I’m not the first person to turn 50, and God knows I won’t be the last. It’s just a number, we all add one every year on the anniversary of our birth. And to be honest, I don’t know why I’m so excited about 50. I was excited about 19 (that was the drinking age in Iowa back then) and then about 21, but I don’t think I’ve been excited about an age since. I love birthdays, but it hasn’t been about the number in 29 years (OK, that realization kind of stung. It’s been 29 years since I turned 21?).

I was kind of depressed about 25, and 30 was good in that I was “finally a grown-up” and not a 20-something. When 40 came along I’d been divorced for five years and was raising two kids on a very limited income – and I had no idea how much that decade would change me.

But 50? I don’t know what it is, but I’m excited for what it has in store for me.

So go ahead, 50. Bring it.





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Learning to hold onto my f*@#s

Walk away

Learning to walk away when you just don’t give a f*@# is energizing.

Ohhhh, so close now! (Oh, and if the headline didn’t warn you, there may be some offensive language here. Just sayin’.) (And my apologies to my parents, my Aunt Patty, my sixth-grade teacher Mrs. Sellens, and to a few pastors who I know aren’t fond of the language contained here.)

4. A while back a friend posted this blog on social media, and it really resonated with me.

Not because of the photo – although it really is a great illustration – and not because of the language – although, as anyone who knows me is aware, that is sometimes one of my favorite words.

The reason I held onto this blog, and have shared it so many times I think Mark Manson should give me a promotional fee (kidding!), is that what he says is true: We really shouldn’t be so reckless with the fucks we give.

So I’ve started holding on to mine.

That’s not to say I’ve become cold and callous – far from it. What it means, instead, is that I don’t get worked up – or let go of a precious fuck – about things that really I have no business getting worked up about. Things like how other people raise their kids, how people choose to package their garbage, whether someone parks in the spot I normally use.

What I will give a fuck about – without end – is how other people are treated, how we serve and help each other, how my kids grow into adulthood and how they treat other people, how you treat animals.

When I was younger I was often curious as to why I didn’t have anything I was passionate about. I mean, I knew I wanted to be a writer from the time I was 12, so I was passionate about that, and I had my kids, and was passionate about them. But hobbies, pastimes – I’d see people passionate about baseball, or stamp collecting, or rock climbing and wonder why I didn’t have something I was that enthused about.

The last few years – and Mark’s blog – have helped me see that I am passionate about something – I’m passionate about expending energy, or giving a fuck, about something that helps or benefits others, that gives voice to the marginalized, that works to level the playing field.

That’s how I plan to go into my 50s: saving those precious fucks for things that really matter.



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Heat, humidity, and Willie Nelson


Willie Nelson, the stark white figure in the center of the photo (blame my Samsung 7 – I’m not a photographer) singing, “Mamas don’t let your babies grow up to be cowboys.”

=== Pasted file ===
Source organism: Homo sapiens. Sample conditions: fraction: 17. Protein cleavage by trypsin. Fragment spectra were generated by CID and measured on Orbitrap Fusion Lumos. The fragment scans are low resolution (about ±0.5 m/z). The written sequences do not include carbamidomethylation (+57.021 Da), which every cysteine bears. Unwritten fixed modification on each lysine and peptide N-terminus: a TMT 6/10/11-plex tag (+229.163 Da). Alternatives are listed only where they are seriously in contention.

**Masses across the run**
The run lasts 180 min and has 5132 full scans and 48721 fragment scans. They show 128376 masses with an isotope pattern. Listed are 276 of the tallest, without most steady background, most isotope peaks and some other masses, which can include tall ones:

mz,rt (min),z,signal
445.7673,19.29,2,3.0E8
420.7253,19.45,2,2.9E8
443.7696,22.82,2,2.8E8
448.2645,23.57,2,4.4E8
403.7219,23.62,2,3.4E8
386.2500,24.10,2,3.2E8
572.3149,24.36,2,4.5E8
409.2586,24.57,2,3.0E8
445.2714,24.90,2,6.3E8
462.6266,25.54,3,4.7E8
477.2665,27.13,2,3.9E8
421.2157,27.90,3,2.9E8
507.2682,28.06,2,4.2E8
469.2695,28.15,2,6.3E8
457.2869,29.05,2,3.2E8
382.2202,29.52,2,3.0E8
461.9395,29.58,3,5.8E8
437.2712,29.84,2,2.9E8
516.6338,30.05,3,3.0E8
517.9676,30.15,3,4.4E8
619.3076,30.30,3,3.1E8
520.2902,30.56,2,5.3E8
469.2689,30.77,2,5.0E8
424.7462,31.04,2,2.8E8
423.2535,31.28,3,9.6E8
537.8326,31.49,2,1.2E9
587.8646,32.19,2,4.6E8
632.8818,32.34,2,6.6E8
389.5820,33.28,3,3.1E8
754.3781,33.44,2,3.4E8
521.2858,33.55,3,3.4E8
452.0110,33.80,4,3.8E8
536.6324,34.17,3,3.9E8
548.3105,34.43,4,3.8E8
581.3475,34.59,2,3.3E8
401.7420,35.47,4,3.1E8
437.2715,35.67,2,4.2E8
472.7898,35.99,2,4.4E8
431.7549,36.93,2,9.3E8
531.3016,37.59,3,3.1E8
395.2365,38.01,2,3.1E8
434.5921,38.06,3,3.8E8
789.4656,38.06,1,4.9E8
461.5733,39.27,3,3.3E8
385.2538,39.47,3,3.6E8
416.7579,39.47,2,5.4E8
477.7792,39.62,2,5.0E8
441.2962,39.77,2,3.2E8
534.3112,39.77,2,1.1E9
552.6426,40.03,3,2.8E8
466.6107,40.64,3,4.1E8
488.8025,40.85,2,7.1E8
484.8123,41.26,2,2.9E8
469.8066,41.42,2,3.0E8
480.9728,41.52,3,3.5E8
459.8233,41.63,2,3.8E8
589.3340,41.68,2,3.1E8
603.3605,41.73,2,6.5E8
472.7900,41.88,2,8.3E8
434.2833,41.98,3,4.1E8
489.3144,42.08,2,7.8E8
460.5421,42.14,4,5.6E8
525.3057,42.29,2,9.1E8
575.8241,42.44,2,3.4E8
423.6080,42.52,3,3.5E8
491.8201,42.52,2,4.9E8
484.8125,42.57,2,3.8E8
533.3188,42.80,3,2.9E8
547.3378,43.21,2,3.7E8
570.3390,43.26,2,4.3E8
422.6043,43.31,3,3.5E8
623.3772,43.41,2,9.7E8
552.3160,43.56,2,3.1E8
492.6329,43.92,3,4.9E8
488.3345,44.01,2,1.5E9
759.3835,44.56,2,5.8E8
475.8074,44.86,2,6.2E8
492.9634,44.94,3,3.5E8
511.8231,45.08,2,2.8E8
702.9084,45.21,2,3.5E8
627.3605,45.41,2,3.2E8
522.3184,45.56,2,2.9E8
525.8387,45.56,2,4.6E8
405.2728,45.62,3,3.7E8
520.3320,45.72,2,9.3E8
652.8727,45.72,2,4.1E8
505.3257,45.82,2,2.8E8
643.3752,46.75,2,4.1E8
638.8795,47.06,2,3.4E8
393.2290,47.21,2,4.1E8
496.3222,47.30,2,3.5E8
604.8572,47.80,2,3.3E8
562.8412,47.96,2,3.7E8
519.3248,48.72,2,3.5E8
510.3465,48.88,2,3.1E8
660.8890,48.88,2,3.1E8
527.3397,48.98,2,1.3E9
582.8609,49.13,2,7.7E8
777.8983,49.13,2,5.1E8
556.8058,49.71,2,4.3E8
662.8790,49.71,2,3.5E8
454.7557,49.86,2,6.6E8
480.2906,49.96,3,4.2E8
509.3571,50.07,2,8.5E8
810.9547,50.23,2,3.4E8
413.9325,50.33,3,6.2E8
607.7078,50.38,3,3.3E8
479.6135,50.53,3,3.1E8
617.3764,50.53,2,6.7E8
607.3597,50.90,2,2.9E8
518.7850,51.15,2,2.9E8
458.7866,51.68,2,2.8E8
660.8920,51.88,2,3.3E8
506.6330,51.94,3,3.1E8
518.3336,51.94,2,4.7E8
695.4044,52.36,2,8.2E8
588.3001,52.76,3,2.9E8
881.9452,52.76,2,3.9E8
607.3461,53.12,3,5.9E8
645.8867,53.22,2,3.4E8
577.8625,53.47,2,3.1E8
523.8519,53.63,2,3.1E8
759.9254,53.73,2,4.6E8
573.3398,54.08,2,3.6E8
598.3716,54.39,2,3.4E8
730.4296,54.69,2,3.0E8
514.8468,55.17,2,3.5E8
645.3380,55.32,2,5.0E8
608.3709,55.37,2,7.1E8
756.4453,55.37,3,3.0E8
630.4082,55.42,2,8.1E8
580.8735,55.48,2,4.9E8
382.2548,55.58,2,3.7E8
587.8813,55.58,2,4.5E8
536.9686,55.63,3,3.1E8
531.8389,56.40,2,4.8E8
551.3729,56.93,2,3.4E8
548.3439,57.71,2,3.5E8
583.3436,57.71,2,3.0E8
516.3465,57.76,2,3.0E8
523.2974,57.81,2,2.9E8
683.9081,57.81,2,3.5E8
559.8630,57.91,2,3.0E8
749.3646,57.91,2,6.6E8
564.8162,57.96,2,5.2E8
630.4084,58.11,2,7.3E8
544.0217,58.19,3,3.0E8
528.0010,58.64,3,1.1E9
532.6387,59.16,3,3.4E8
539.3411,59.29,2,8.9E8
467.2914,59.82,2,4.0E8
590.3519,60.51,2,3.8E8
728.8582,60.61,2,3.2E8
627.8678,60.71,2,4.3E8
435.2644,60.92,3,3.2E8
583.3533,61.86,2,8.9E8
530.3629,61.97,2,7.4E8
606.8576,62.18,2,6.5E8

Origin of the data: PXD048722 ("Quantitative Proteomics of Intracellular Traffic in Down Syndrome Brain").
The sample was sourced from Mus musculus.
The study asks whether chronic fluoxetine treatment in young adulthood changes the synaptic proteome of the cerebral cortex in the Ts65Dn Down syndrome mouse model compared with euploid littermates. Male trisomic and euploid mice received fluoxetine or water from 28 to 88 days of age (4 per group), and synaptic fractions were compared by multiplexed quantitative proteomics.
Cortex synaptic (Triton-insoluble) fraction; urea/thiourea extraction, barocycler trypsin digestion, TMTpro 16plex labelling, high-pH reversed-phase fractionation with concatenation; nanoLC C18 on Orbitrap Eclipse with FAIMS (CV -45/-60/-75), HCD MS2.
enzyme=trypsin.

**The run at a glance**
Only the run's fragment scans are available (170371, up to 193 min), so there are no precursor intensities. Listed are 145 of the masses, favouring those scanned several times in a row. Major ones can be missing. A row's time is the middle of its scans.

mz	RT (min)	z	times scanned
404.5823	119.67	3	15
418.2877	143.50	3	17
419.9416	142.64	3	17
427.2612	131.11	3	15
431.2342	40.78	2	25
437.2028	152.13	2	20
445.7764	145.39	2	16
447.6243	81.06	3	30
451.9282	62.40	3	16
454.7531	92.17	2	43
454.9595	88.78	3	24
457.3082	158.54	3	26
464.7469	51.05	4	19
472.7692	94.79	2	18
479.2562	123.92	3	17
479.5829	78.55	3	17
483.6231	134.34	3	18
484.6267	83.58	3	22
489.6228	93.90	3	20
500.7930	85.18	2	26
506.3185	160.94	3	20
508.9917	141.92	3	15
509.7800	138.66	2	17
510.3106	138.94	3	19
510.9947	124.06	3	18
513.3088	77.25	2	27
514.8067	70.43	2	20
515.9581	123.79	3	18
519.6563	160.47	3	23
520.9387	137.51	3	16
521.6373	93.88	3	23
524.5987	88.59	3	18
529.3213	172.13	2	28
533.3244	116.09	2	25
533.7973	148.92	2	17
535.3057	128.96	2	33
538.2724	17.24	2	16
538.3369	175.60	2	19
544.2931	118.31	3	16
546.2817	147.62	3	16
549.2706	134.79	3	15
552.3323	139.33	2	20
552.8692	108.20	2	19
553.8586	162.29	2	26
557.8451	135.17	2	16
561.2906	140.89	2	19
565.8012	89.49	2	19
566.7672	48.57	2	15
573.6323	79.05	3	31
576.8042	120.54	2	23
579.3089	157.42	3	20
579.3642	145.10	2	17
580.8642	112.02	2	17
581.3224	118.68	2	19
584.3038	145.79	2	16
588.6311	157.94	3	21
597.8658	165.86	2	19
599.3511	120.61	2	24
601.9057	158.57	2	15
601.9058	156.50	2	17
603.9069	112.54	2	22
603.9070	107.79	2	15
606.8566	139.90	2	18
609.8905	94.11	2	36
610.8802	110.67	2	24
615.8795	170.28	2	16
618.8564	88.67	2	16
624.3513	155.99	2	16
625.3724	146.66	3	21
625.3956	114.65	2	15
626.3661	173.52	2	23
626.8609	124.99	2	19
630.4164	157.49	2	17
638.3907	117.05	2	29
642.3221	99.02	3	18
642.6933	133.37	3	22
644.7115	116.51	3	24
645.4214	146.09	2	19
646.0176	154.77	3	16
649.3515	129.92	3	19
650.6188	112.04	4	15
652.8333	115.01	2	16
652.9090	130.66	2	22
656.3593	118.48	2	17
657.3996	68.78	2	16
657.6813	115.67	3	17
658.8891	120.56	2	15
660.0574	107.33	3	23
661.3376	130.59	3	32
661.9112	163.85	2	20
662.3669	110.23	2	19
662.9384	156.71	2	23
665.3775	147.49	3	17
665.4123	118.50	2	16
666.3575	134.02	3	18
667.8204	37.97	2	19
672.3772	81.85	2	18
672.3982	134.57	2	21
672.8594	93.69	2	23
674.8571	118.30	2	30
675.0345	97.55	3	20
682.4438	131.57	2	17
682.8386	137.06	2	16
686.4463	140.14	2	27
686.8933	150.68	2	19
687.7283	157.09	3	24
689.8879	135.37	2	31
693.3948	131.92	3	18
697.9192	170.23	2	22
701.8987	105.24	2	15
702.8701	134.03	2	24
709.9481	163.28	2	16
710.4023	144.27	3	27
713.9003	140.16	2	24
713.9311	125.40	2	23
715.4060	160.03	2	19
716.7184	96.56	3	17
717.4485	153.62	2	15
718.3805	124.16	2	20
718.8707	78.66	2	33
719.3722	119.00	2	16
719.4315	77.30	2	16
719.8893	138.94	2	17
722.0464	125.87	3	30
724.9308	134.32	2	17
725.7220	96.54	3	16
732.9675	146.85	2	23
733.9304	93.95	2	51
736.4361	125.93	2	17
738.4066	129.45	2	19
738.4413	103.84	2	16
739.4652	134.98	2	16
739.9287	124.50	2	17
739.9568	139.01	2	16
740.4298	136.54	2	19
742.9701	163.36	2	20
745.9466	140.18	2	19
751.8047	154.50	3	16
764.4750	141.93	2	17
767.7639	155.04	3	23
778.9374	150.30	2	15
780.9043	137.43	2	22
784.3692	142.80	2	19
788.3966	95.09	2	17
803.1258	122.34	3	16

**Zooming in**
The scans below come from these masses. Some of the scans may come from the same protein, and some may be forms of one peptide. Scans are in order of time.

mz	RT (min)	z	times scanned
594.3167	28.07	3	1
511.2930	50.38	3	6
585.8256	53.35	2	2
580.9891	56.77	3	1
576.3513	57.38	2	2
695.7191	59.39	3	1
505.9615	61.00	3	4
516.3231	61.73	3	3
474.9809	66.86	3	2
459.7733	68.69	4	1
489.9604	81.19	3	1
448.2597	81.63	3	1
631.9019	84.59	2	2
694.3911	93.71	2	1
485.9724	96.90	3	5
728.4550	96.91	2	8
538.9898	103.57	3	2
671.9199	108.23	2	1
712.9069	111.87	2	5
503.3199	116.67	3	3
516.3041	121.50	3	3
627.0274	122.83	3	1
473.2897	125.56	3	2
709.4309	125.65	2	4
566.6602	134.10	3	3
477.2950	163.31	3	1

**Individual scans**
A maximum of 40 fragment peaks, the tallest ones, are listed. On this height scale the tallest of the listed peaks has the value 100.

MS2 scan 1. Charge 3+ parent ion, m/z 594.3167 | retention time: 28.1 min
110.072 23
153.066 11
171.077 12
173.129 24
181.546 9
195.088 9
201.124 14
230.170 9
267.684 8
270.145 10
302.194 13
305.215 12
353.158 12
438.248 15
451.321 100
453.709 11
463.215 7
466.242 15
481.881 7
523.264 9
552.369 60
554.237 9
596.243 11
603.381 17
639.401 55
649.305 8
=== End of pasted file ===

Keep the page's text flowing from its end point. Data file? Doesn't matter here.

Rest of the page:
Just a few days left to 50!

5. When you get a chance to see a living legend, you take it.

That’s pretty much what my bestie and I decided when she offered to get us tickets to see Willie Nelson – at an outdoor amphitheater – for my birthday. I cautioned that the tickets were too expensive, she argued that 50 is a big birthday and, really, how many more chances will there be to see Willie Nelson? He’s an icon, for crying out loud – and one that is 84 years old.

Besides, the concert was scheduled for June 12 and we’d had a pretty mild spring – how hot could it be?

In Iowa, it depends on the time of day you ask the question.

I admit, I wrote the headline for this before I went to the concert last night. I had just checked the weather – no clouds on the radar, temperature of 94 degrees, high dew point. It was going to be gross. I got home, changed into shorts and a tank top (you KNOW it’s going to be hot if I go out in public in a tank top – I make “pale” look tan!) and headed out.

We had no more gotten to our seats when a front started passing through. Winds picked up, a few (I felt four) raindrops fell and temperatures and humidity levels dropped. There were actually a few moments I was actually a bit chilled. It. Was. Awesome.

This Birthday Week has been pretty awesome, to tell you the truth – and it’s only Tuesday.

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Laugh a little … or a lot

Woohoo – getting closer!

6. My 2-year-old Lab mix, Ceili (pronounced KAY-lee) and I have a game we play every morning when I’m getting ready for work. When I get the hair dryer out, she goes into a frenzied search for her tennis ball and then brings it to me. The whole time I’m drying my hair – it takes about 20 minutes, unless I haven’t let it air dry for a while, then it takes longer – she brings the ball and drops it at my feet. I then kick it into another room, or sometimes right to her, and she fetches it and brings it back.

Laugh it offIt’s a pretty harmless game, and lets her work off a little extra energy.

Well, most days it’s harmless. This morning I got a little close to the door when I went to kick the tennis ball and ran my left pinky toe smack into it.

Ceili was a bit skittish after the flow of obscenities that escaped (but she did keep bringing me her ball).

I share this as yet another instance of where I have the chance – and so, now, do you – to laugh at myself.

It’s something I’ve gotten a fair amount of practice doing, and I like to share, so … yeah, people have laughed at my missteps, oddities, clumsiness, etc. for some time. I don’t mind. I refuse to take myself so seriously that I miss out on the funny stuff.

In case you missed them, here are a few stories I’ve shared over the years:

Life’s an adventure, folks. You just gotta laugh and enjoy the ride.